To the Officers, Directors and members of the Alarm Association of Florida
To my esteemed colleagues, friends, associates and family,
After 55 years in this crazy industry I am retiring. I spent 25 years as a licensed contractor, 8 years in distribution and twenty years (that’s TWO ZERO/20 for those of you in Chattahoochee) as your AAF Executive Director. Yes, I blinked my eyes and marvelous things happened in that moment.
My wife Linda and I beheld the birth of our beautiful daughter who is now a doctor. Linda and I acquired and developed an alarm company and central station for twenty years and sold it in 1990. After the distribution run I was selected by your Board of Directors for the job as Executive Director and as of February 8, 2019 I will have served 20 years in that position. Yes, time does indeed fly.
Along the way I witnessed phenomenal changes in the industry. When I started crawling attics in 1963 we were using a two-relay control panel from Ademco powered by 4, 1 ½ volt dry cell batteries. For every false alarm we had to go change out the batteries. For bank video we had film cameras; some with 8mm and some with 35mm film rolls. For every false alarm we had to go change out all the film rolls.
My first video camera installation was an exercise in body building. The housing, brackets and CRT camera weighed almost 125 lbs. My partner and I violated every OSHA code you can think of trying to mount this on the side of a condominium on Fort Lauderdale beach.
The first ultrasonic motion units were fantastic for area coverage, until you activated them. They responded to every single teeny tiny item including falling leaves and cockroaches. Next came microwave motion detectors with health warnings that they might cook you through and through on the highest settings. Followed by new and improved smoke detectors of the ionization type which again were industry gold, until you used hair spray in the room, or a police radio walked by.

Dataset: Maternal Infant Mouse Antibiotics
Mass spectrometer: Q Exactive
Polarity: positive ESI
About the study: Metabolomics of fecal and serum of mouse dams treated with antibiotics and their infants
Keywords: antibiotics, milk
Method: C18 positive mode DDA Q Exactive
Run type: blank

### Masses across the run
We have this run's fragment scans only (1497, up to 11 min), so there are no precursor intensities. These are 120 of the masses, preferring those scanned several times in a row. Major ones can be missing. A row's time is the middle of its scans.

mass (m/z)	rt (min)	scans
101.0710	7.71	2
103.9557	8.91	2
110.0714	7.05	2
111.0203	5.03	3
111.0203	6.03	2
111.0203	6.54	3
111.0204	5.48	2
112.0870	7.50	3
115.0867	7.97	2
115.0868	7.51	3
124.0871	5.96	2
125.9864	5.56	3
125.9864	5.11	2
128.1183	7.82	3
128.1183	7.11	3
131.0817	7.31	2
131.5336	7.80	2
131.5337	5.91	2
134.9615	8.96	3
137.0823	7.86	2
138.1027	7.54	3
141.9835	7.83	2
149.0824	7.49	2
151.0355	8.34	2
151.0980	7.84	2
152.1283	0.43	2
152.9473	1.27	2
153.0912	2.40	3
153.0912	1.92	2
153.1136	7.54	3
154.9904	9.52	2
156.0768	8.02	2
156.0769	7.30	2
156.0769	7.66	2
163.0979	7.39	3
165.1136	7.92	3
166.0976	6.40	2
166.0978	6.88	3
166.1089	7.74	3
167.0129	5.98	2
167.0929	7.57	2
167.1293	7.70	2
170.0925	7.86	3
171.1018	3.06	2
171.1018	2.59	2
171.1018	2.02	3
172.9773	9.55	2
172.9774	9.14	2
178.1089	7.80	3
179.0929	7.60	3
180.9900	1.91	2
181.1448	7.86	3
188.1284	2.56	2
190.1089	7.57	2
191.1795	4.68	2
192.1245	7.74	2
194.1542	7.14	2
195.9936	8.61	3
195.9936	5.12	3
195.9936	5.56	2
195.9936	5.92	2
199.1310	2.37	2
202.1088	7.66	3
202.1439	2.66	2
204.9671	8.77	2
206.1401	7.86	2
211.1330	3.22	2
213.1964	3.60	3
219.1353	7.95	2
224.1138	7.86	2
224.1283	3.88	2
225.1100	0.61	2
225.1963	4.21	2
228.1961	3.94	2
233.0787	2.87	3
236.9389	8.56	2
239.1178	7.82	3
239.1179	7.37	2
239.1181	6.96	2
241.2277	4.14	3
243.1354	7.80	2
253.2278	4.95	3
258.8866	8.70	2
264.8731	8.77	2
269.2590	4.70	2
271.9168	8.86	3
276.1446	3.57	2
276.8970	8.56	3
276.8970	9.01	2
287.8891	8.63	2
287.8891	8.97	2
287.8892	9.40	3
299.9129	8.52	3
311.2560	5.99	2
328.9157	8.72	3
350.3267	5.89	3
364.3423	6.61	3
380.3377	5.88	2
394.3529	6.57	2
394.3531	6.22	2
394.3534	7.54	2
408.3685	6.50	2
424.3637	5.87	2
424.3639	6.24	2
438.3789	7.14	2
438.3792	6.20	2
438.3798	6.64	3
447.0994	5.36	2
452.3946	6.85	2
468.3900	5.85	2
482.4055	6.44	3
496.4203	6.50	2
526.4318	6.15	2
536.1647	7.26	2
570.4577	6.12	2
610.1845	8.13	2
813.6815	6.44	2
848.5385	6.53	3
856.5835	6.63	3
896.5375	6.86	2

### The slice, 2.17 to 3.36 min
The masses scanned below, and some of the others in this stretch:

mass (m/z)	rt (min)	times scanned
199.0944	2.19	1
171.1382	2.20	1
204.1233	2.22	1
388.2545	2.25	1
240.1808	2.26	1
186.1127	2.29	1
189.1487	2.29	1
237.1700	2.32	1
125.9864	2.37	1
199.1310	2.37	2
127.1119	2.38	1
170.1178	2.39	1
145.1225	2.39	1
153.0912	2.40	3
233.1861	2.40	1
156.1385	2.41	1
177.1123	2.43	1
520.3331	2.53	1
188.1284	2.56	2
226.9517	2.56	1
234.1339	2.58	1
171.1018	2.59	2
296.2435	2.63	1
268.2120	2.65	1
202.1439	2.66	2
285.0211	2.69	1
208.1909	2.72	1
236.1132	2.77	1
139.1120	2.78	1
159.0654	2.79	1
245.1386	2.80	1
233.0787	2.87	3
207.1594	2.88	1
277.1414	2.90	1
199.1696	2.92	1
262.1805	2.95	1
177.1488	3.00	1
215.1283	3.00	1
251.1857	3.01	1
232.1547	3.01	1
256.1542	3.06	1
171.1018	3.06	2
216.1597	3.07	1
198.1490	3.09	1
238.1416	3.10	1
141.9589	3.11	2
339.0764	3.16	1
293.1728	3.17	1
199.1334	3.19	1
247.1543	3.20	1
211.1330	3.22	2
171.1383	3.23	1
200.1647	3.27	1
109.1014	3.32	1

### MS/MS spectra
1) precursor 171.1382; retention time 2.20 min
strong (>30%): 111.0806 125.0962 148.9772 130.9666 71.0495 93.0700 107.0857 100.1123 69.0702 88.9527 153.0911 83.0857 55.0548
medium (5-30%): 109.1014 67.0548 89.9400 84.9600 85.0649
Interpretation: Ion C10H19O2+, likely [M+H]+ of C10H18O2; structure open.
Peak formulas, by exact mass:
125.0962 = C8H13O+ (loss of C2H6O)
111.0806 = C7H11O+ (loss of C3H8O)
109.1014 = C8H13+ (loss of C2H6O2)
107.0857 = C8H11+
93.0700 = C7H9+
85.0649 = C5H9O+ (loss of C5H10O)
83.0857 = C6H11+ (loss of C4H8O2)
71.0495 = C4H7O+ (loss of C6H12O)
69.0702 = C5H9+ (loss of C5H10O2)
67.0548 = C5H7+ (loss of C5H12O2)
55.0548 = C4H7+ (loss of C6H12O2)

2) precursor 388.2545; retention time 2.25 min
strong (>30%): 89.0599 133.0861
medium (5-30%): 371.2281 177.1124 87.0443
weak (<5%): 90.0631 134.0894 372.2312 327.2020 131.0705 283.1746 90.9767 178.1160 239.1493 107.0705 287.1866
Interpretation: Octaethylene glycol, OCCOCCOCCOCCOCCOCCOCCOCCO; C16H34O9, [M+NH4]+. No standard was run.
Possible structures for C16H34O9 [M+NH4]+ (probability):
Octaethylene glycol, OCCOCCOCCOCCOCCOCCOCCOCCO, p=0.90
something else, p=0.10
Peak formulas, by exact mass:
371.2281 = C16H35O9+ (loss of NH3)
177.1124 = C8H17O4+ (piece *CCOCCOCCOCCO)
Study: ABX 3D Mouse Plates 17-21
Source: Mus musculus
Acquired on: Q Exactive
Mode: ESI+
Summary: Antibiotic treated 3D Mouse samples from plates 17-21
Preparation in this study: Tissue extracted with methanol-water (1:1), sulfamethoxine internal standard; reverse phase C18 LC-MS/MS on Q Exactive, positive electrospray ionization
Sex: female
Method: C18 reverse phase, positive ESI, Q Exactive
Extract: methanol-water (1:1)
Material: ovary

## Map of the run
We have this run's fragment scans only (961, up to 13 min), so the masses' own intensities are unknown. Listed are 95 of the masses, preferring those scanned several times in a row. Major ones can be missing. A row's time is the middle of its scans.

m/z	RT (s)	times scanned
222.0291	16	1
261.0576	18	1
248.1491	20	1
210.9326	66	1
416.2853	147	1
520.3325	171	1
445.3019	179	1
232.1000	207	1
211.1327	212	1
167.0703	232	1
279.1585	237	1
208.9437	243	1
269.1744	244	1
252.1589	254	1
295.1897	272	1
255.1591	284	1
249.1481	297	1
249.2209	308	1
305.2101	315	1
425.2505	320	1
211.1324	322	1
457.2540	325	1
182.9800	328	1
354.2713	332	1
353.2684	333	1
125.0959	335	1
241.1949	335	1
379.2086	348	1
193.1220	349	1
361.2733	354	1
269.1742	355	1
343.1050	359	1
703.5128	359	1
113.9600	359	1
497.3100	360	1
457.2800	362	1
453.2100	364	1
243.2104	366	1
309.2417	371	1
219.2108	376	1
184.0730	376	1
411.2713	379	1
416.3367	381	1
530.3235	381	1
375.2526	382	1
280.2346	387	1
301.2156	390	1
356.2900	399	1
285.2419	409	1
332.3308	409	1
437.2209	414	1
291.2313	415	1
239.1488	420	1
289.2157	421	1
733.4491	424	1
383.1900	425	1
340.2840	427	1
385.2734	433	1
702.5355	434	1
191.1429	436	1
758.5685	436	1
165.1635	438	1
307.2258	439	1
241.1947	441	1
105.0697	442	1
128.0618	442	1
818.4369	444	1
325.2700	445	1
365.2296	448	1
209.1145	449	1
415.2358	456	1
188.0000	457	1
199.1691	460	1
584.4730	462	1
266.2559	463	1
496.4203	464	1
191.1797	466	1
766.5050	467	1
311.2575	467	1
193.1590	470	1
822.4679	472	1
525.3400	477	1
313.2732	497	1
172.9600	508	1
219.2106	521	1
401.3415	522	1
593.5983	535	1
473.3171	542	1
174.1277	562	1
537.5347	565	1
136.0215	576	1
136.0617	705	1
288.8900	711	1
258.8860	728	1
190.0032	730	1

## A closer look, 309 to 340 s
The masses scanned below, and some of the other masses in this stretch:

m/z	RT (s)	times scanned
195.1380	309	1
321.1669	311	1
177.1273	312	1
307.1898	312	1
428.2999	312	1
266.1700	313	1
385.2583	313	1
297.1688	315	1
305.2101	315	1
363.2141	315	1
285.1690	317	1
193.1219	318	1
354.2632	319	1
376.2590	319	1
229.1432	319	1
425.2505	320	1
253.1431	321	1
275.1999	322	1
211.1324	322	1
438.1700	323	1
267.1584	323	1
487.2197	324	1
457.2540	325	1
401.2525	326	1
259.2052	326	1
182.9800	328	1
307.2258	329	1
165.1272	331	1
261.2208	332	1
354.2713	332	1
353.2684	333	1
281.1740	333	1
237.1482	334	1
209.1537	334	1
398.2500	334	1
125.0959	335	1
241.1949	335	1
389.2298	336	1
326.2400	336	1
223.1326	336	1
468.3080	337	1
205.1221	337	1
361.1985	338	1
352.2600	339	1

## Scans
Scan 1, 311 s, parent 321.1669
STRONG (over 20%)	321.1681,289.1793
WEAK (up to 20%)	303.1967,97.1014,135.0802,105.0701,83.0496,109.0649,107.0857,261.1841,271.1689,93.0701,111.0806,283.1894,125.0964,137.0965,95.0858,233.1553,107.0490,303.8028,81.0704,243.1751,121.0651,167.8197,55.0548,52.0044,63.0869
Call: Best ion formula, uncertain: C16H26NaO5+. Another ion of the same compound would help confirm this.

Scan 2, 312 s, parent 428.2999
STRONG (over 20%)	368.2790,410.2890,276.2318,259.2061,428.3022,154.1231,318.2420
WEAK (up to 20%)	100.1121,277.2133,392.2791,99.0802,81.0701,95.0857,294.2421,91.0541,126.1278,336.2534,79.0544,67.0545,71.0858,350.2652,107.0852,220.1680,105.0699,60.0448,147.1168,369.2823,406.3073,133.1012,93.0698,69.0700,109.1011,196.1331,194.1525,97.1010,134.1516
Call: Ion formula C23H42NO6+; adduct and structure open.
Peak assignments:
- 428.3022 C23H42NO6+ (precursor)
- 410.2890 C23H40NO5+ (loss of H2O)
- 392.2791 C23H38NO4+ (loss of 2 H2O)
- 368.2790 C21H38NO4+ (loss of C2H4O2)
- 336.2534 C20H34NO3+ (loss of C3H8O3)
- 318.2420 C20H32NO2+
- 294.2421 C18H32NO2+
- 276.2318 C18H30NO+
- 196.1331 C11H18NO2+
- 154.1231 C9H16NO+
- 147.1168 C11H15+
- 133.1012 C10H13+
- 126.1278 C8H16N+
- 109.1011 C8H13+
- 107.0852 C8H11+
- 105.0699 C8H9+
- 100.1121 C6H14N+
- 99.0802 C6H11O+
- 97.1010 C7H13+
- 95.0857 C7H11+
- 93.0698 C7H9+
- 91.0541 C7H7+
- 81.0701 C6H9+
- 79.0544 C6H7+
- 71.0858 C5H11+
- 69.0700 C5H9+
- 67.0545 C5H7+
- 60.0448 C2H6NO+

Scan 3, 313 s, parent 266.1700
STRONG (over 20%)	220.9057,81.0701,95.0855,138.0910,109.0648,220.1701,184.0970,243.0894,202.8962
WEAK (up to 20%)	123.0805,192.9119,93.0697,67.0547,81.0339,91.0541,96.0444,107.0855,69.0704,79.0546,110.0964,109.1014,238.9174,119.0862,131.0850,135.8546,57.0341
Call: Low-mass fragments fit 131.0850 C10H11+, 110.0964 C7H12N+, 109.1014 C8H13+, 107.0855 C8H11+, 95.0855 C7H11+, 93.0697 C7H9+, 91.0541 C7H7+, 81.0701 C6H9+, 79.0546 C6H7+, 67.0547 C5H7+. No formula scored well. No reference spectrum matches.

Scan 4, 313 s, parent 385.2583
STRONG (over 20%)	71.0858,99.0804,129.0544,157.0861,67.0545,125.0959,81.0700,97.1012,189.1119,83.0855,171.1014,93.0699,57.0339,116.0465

I laugh now as I remember seeing for the first time at a security show in New York City in 1976 a ‘digital dialer’. It was programmed through the insertion of nuts and bolts on the circuit board. But it worked flawlessly.
Eventually this industry ceased chasing its technical tail and caught up to modern electronics, research and marketing. New manufacturing and computerized systems, media pathways and methods have produced a $35 billion dollar a year industry with highly skilled managers and trained technicians.
I have enjoyed every minute of it with you as my directors and you should be proud of what you have produced. It has been an honor and a privilege to serve you and I thank you for your confidence and support. I would ask that you lend your support and expertise to my worthy successor, Sean Guthrie and welcome him into his new role.
My sole regret is not being able to share this retirement with Linda. Her passing this last May will forever leave me with the fondest of memories being with her among colleagues, friends and family. God speed to all of you and may you be at peace. Bob.
Alarm Association of Florida